I stopped writing for almost 10 years and I can say with 100% certainty, that the only reason I ever stopped was because I was terrified of being outed as a swindler.

Afraid that I’d be found out as a fraud and dragged through the streets and forced to rip pages out of my journals as punishment.

Afraid that someone would argue with my logic and that I would respond by placing a dunce cap on my head.

Afraid that I’d be called out for “pretending” to be a writer and so I did what any reasonable person would do: I quit.

In retrospect, the discomfort I was feeling should have been a sign that I was heading in the right direction but here I am – writing again and coming full circle.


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How to Overcome It:

This is a tough one because thoughts of being an imposter never truly go away for anyone that suffers from them.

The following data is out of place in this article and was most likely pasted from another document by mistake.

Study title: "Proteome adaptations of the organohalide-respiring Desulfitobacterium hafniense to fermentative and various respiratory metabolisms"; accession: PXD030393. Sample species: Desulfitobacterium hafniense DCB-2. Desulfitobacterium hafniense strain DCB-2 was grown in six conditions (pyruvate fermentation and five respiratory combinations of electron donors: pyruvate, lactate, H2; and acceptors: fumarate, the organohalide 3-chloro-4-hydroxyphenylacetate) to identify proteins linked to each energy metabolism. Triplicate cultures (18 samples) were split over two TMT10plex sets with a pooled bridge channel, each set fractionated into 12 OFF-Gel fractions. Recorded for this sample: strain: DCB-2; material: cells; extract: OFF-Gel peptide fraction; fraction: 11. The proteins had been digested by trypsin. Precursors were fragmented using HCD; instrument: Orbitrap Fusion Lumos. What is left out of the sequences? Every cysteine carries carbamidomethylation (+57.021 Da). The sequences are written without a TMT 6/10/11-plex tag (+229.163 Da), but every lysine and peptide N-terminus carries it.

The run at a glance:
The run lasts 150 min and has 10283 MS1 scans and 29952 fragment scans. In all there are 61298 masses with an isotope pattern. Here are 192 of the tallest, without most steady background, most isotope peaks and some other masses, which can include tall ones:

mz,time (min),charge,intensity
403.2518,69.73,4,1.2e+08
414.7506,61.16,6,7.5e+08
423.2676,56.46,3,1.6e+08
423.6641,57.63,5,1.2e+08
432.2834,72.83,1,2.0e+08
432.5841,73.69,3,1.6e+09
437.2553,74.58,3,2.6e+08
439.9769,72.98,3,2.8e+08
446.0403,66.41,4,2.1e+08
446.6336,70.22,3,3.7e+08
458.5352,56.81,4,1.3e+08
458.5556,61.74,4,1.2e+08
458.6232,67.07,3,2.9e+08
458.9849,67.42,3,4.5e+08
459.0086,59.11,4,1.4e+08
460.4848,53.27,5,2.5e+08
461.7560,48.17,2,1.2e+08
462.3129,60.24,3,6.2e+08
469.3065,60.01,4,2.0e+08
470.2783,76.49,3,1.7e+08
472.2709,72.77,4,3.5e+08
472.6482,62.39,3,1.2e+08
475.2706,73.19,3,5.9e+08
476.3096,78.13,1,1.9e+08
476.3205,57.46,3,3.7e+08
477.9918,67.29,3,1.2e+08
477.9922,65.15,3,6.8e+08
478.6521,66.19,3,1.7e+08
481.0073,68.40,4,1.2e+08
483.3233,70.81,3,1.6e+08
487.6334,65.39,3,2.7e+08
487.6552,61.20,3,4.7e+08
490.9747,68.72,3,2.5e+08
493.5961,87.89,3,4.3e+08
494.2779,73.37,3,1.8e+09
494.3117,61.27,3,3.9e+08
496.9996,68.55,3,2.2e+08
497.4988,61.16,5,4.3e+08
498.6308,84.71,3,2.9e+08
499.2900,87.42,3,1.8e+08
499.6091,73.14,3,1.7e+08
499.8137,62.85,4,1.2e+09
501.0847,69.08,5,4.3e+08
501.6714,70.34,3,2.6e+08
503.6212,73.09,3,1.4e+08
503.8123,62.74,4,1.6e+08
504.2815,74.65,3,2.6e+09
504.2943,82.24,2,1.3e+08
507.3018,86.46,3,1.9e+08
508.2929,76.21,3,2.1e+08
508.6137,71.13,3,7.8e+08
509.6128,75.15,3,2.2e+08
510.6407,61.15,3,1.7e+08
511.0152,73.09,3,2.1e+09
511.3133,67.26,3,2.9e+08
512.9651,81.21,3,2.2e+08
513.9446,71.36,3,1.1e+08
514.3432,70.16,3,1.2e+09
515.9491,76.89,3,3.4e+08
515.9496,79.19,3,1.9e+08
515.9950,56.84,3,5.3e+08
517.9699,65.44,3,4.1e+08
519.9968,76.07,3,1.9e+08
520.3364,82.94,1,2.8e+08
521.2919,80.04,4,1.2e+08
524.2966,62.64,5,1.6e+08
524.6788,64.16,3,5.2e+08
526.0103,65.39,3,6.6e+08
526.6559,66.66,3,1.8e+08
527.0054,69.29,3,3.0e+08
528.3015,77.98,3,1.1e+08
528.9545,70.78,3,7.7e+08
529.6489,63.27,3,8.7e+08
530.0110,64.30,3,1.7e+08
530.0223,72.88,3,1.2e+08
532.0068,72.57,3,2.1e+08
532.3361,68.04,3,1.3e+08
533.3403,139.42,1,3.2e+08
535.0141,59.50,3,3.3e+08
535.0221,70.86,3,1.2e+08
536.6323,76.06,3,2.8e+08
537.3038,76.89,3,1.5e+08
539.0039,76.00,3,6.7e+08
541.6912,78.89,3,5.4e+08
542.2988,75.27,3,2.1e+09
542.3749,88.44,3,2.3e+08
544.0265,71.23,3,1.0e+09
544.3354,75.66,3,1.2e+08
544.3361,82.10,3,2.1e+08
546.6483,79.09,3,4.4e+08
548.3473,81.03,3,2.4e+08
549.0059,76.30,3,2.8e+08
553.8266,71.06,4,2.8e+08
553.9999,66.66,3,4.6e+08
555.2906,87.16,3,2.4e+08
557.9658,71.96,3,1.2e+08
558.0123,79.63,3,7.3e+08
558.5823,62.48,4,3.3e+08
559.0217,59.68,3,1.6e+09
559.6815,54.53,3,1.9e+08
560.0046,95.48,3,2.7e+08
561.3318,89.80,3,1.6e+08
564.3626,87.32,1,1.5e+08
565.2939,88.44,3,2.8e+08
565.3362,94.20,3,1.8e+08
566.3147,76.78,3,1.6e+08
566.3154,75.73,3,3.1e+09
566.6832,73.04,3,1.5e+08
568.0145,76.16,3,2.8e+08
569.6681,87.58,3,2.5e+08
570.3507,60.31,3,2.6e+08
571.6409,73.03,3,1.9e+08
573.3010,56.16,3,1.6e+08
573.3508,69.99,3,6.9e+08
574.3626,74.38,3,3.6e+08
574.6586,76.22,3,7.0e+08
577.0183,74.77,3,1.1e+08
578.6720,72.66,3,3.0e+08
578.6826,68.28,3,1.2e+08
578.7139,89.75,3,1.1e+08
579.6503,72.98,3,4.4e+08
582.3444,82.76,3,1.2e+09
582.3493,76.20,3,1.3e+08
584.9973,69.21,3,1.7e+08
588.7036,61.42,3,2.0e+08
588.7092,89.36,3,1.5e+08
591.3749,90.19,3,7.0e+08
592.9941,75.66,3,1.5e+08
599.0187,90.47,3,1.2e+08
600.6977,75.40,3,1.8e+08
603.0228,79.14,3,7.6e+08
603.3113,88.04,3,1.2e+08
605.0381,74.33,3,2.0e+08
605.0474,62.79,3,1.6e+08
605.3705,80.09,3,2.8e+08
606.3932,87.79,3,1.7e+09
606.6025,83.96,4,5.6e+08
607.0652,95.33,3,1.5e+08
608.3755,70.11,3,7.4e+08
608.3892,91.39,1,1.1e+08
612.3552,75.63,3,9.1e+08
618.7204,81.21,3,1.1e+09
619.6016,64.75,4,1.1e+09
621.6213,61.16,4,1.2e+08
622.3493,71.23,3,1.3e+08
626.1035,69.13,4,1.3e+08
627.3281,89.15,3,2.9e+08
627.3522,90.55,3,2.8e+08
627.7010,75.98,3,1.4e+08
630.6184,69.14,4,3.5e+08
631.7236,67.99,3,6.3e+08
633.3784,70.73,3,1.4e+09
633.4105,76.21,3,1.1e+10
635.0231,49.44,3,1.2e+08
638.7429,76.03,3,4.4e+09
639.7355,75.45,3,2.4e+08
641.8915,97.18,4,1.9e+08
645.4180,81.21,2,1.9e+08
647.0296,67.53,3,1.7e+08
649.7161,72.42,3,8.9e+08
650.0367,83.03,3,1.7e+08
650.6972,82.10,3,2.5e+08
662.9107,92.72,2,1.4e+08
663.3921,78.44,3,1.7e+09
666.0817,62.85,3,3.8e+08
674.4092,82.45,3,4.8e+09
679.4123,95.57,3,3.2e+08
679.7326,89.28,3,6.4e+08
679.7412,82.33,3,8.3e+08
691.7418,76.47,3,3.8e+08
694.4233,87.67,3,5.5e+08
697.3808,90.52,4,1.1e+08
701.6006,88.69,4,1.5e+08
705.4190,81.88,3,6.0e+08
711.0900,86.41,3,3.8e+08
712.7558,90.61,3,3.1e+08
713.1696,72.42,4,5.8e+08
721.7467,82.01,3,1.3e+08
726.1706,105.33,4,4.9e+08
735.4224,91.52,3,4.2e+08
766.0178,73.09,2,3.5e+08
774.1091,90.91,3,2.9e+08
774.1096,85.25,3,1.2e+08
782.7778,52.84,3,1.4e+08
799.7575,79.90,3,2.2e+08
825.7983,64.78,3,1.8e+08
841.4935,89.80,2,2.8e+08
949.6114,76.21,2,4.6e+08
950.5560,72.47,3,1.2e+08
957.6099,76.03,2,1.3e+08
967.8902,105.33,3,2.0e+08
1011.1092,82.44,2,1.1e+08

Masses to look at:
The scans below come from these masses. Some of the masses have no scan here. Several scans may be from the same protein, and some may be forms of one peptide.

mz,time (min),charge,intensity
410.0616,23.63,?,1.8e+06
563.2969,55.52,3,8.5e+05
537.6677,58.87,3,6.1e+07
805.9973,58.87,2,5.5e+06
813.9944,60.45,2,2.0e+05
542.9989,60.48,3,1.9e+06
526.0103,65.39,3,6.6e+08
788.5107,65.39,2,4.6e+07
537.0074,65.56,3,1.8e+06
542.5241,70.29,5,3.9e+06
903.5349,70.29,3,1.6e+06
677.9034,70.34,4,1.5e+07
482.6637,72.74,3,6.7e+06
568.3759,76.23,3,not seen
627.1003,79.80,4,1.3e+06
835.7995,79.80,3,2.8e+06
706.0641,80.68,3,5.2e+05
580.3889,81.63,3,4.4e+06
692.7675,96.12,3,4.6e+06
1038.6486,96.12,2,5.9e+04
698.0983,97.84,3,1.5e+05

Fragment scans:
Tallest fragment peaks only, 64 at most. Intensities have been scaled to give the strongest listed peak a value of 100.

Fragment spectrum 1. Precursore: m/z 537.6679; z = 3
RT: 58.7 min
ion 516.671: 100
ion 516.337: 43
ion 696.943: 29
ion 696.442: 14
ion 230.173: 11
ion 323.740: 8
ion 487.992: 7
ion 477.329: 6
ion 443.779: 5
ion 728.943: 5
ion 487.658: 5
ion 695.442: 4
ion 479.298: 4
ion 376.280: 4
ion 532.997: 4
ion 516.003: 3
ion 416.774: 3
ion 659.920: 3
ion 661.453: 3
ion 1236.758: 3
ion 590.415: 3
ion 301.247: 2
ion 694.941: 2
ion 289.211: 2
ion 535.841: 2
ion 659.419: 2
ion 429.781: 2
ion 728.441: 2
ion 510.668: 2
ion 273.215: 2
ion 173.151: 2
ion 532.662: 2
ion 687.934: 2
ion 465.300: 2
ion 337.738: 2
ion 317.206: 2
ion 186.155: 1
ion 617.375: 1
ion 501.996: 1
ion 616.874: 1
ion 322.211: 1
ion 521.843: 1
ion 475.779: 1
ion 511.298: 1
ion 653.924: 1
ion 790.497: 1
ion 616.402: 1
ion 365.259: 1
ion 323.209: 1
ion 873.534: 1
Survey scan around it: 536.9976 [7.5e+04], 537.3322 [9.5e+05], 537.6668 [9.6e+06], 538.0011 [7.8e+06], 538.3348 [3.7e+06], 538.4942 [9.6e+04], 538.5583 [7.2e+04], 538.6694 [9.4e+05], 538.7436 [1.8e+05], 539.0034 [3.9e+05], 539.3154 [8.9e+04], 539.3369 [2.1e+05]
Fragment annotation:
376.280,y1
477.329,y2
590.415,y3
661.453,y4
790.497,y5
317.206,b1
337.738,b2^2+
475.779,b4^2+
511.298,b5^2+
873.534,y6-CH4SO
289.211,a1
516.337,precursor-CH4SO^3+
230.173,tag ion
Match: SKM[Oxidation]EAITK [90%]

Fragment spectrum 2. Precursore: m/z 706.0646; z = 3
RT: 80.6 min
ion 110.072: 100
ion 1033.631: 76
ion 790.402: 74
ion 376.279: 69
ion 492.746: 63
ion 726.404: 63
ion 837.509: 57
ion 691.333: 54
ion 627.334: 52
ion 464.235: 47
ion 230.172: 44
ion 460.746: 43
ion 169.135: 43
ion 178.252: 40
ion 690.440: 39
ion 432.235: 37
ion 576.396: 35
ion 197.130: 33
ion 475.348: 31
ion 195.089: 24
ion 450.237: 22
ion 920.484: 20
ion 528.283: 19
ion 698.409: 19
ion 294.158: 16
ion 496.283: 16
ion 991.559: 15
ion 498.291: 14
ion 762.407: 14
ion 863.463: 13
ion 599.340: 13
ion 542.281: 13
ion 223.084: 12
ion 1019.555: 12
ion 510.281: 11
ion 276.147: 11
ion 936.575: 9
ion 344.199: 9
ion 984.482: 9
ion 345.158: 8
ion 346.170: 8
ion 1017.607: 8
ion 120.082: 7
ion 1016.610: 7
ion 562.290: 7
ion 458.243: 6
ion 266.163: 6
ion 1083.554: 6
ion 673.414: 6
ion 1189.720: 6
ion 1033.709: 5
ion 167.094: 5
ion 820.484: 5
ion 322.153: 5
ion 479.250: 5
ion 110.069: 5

The best career advice I can offer is to remind yourself that you’re not running some huge con like an old-timey saloon owner with a back poker room.

Regardless of your profession, there are imposters out there but you’re not one of them.

You do know what you’re doing, you worked hard and you earned those accolades – give yourself that, at least.  

Besides, even Einstein felt his accomplishments were overhyped in his later years and he was an actual genius.

Set aside fear first…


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Now, I know I’m not alone when I say that putting yourself out there is scary – whether it be as a blogger, a brand, an employee in a high-level meeting, or even in a relationship, but ultimately, I wish someone had told me to dig deep to find the determination to set aside fear first.

Certain things like being on time and taking criticism with an open mind never go out of style and if you can push yourself to succeed in those little things you’ll find yourself trusting your decisions more and more over time.

The next time you feel yourself starting to succumb to any of these feelings just remember: we’re all doing the best we can with what we’ve got and you’re not alone in that.